On the morning of November 20, 1953, A. Scott Crossfield became the first pilot to fly at Mach 2, twice the speed of sound. He accomplished this feat in the experimental air-launched, rocket-propelled Douglas D-558-2 Skyrocket number 2. The swept-wing research aircraft attained Mac 2.005 (1,291 mph) at 62,000 feet while in a shallow dive. Seconds afterwards, the airplane's XLR-8 rocket engine exhausted its fuel supply and shut down. Crossfield glided earthward to a smooth dead-stick landing on Muroc Dry Lake at Edwards Air Force Base in southern California.
D-588-2 number 2 would go on to make a total of 105 research flights, setting several records in the process. In 1961, the aircraft was transferred from the U.S. Navy to the Smithsonian Institution, where it underwent at 10-month restoration, completed in 1973, to arrest and repair patches of rust and corrosion and to drain water trapped in the magnesium alloy fuselage. The Skyrocket has been on display at the National Air and Space Museum since it opened in 1976.
Number 2 was one of six D-588 research airplanes ordered by the U.S. Navy from the Douglas Aircraft Company for obtaining aerodynamic information at transonic and supersonic speeds. The Navy issued a letter of intent to Douglas on June 22, 1945, for construction of six D-588 aircraft, all possessing straight and thin wing and tail surfaces and turbojet propulsion. Development of the aircraft began under the direction of chief engineer Edward H. Heinemann. Subsequent analysis of captured data on wartime German swept-wing research, combined with swept-wing studies by U.S. scientist Robert T. Jones, pushed Douglas and the Navy to modify the D-588 contract by canning three of the planned aircraft and replacing them with three swept-wing vehicles powered by both turbojet and rocket engines. The first three aircraft, each powered by a single General Electric TG-180 turbojet, became known as D-588-1 Skystreaks. The last three, powered initially by a Westinghouse J-34 turbojet for low-speed flight plus a Reaction Motors XLR-8 rocket engine for high-speed research, became known as D-588-2 Skyrockets.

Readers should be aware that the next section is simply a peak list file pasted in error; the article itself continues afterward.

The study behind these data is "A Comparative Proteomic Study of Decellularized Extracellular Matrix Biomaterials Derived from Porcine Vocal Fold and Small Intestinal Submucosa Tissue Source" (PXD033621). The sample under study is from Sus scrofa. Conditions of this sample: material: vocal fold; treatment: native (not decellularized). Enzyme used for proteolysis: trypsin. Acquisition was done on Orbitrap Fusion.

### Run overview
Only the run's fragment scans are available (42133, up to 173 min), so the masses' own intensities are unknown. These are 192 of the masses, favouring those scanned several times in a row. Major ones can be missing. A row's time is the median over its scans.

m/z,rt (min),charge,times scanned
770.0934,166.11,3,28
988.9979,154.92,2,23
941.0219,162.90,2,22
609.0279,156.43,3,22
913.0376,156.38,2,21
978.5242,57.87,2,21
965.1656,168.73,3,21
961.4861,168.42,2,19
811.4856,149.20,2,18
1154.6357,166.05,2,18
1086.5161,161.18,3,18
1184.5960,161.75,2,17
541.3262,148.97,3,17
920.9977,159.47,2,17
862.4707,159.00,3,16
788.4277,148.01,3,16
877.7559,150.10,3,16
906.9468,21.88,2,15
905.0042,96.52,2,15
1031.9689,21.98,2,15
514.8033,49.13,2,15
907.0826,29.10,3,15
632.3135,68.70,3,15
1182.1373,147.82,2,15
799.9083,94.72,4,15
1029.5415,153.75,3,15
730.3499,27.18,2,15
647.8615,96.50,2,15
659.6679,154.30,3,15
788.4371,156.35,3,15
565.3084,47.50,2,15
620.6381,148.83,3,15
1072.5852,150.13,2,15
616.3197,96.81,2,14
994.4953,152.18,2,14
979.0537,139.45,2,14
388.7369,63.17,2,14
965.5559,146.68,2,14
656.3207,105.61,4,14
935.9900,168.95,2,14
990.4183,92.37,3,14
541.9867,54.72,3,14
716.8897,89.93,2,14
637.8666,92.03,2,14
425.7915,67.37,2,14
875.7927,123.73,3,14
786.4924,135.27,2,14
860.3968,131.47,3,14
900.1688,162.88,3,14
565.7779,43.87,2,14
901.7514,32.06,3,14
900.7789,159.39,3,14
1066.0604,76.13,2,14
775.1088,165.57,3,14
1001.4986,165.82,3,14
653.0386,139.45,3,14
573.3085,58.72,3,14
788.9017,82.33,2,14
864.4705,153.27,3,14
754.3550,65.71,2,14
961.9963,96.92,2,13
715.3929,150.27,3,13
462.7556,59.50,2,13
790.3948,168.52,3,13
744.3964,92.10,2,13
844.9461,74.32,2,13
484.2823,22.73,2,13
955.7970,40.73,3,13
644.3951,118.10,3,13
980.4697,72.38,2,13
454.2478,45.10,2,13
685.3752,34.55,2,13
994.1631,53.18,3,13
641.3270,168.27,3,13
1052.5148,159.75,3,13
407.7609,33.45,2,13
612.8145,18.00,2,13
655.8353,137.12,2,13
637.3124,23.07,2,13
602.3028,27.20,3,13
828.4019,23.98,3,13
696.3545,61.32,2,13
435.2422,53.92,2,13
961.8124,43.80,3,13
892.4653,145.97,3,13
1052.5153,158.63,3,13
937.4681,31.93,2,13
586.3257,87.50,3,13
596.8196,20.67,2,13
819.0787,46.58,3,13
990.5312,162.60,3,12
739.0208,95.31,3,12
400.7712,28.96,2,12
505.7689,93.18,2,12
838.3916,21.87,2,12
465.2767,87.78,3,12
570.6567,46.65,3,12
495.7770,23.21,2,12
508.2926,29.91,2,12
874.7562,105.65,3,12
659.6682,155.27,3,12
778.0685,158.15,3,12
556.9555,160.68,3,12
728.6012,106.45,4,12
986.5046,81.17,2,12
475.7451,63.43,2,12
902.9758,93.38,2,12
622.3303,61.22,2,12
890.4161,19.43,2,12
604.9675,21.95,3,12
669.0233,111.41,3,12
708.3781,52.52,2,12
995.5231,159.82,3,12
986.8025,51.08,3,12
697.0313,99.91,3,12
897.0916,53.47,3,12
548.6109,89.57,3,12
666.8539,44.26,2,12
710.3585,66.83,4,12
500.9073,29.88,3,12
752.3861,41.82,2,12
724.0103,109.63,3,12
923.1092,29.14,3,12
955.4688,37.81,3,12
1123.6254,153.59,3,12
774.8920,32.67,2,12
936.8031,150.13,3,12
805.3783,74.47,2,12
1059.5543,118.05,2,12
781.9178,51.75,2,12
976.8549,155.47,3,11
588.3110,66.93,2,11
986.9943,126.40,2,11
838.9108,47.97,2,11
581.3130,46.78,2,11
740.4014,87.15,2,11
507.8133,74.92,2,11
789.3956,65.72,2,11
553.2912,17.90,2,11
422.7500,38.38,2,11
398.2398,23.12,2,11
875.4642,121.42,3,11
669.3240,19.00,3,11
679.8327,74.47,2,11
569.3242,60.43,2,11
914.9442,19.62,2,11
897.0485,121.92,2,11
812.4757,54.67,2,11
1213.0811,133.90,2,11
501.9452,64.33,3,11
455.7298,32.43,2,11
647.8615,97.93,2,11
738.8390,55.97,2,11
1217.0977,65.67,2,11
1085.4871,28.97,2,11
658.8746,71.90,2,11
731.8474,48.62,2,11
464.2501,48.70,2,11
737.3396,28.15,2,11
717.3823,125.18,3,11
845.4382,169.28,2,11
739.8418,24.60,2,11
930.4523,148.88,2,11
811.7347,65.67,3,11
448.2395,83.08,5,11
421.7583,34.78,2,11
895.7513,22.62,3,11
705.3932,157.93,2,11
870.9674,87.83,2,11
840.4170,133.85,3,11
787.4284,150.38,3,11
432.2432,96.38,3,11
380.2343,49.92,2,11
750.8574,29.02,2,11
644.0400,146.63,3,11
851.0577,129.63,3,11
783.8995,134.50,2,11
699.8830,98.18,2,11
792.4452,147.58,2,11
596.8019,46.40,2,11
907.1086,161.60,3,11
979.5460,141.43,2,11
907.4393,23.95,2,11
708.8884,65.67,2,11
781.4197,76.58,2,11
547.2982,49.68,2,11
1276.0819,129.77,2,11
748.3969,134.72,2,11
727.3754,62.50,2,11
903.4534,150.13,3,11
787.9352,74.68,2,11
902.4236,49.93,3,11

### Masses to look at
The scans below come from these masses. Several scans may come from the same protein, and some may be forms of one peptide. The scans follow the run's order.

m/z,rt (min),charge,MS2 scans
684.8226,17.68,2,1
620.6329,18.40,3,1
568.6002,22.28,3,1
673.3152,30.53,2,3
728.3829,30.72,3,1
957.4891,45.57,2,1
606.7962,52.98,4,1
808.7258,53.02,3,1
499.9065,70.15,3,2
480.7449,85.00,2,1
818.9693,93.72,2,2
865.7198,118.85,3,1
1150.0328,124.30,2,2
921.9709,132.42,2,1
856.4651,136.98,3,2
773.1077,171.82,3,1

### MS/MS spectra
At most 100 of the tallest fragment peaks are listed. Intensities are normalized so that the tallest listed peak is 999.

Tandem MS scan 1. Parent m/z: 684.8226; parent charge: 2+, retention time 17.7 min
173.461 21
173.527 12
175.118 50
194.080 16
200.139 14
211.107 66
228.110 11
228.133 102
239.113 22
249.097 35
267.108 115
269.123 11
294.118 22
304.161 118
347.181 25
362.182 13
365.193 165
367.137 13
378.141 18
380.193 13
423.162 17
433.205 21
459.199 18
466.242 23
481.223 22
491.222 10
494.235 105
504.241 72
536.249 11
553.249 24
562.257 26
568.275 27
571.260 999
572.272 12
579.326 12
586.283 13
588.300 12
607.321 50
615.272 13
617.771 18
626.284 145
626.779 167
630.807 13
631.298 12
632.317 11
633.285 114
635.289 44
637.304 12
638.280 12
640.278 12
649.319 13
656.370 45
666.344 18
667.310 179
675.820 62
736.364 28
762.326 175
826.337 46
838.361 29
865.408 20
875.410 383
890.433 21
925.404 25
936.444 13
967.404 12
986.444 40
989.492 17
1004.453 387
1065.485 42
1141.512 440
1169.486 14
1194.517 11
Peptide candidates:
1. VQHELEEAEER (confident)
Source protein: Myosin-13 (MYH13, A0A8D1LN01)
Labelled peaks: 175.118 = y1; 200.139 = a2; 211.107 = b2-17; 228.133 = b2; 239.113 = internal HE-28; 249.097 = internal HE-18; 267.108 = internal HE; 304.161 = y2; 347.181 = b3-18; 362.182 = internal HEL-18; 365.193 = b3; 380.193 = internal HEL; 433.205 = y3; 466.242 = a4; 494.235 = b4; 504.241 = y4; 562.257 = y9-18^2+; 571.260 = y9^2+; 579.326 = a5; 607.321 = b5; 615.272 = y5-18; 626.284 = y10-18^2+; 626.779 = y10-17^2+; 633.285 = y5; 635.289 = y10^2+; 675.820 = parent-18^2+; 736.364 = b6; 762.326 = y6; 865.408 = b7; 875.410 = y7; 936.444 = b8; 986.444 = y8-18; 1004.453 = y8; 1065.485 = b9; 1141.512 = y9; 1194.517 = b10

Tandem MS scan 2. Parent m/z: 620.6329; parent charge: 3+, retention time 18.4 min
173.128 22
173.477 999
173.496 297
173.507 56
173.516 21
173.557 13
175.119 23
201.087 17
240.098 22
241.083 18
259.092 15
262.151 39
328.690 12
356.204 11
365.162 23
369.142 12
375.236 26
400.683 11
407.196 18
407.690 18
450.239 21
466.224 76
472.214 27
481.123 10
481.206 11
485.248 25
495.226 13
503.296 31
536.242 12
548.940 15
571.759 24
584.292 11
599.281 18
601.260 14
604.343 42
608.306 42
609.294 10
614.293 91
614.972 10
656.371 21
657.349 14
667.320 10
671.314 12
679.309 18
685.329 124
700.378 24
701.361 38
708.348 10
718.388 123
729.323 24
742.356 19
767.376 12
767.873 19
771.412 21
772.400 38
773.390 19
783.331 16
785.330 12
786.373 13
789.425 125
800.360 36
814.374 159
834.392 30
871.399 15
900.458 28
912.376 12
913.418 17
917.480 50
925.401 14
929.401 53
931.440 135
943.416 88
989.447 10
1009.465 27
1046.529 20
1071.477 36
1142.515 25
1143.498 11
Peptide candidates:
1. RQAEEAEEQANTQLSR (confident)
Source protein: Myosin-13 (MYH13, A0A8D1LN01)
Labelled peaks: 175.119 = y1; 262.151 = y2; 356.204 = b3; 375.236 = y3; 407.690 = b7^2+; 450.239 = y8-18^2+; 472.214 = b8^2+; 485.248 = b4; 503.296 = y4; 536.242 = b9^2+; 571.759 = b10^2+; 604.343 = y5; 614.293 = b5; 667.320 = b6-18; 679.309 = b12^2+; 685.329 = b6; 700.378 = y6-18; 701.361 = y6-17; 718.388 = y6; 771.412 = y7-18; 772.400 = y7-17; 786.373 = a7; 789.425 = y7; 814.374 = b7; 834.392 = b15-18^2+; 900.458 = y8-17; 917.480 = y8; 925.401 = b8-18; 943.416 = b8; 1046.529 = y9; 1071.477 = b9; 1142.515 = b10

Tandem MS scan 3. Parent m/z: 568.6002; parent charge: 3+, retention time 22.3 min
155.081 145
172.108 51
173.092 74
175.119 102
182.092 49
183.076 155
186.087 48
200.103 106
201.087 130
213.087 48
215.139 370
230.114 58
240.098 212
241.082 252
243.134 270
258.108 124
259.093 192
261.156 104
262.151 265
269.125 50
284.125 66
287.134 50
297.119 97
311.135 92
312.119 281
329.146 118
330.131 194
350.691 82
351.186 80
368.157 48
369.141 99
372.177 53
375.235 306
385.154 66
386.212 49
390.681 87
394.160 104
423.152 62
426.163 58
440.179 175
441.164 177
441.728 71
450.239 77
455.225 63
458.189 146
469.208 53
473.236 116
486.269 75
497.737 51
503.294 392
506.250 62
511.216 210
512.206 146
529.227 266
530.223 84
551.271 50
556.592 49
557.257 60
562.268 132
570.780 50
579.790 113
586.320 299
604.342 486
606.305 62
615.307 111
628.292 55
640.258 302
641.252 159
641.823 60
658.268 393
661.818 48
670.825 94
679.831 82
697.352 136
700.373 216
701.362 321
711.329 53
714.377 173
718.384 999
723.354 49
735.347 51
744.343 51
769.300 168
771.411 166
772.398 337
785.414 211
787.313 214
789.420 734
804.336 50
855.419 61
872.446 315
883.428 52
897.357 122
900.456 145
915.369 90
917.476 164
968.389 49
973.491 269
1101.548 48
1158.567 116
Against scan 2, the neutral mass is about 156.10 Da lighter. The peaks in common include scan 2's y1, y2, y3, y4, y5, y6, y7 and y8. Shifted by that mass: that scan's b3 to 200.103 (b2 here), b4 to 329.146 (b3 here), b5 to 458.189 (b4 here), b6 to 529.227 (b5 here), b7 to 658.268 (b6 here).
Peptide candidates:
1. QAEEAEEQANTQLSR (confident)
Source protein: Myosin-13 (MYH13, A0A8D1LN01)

The D-588-1 and D-588-2 greatly differed from each other in detail design, and there was little commonality between them, although both took off from the ground. Because of its engine type and airframe design, the D-588-1 was limited to approximately Mach 1. The more powerful D-588-2, using a 6,000-pound-thrust rocket engine fueled with liquid oxygen and diluted ethyl alcohol, could easily exceed Mach 1. The safety hazards of operating a heavily loaded rocket-propelled airplane from the ground later caused Douglas to modify D-588-2 numbers 2 and 3 for air modify D-588-2 numbers 2 and 3 for air launching from the bomb bay of a converted Boeing P2B-1S (U.S. Navy B-29) Superfortress. As the same time, Douglas modified number 2 for all-rocket propulsion, storing additional fuel in the space formerly taken by its turbojet engine. Thus modified, number 2 was flown in a high-speed flight research program run by the National Advisory Committee for Aeronautics (NACA).
The D-588-1 and D-588-2 were of mixed aluminum and magnesium construction. Both types featured nose sections that could be jettisoned to serve as emergency escape capsules, and both were designed to carry heavy instrument loads for flight research. The first two D-588-1 Skystreaks were bright glossy red overall, but D-588-1 number 3 and later D-588-2 Skyrockets were glossy white, which provided more desirable optical tracking purposes.
The first D-588-2 Skyrocket, bureau number 37973 (NACA 143), completed its initial flight on February 4, 1948, piloted by John F. Martin. The second Skyrocket, bureau number 37974 (NACA 144), was used by the NACA to investigate the behavior of swept wings. During this program, before its conversion to all-rocket propulsion, D-588-2 number 2 revealed that swept-wing aircraft tend to pitch up under certain aerodynamic conditions.
The NACA used the third D-588-2, bureau number 37975 (NACA 145), in a program evaluating the effectiveness of wing slats and leading edge devices, and examined its behavior with external stores mounted beneath its wings. All three Skyrockets were retired from flight operations in 1956. At one point, Douglas considered developing a D-588-3 hypersonic research aircraft, upon request of the Office of Naval Research, but this aircraft remained a paper study.
—Richard P. Hallion
Adapted from Aircraft of the National Air and Space Museum, edited by F. Robert van der Linden, Smithsonian Institution Press, 1998.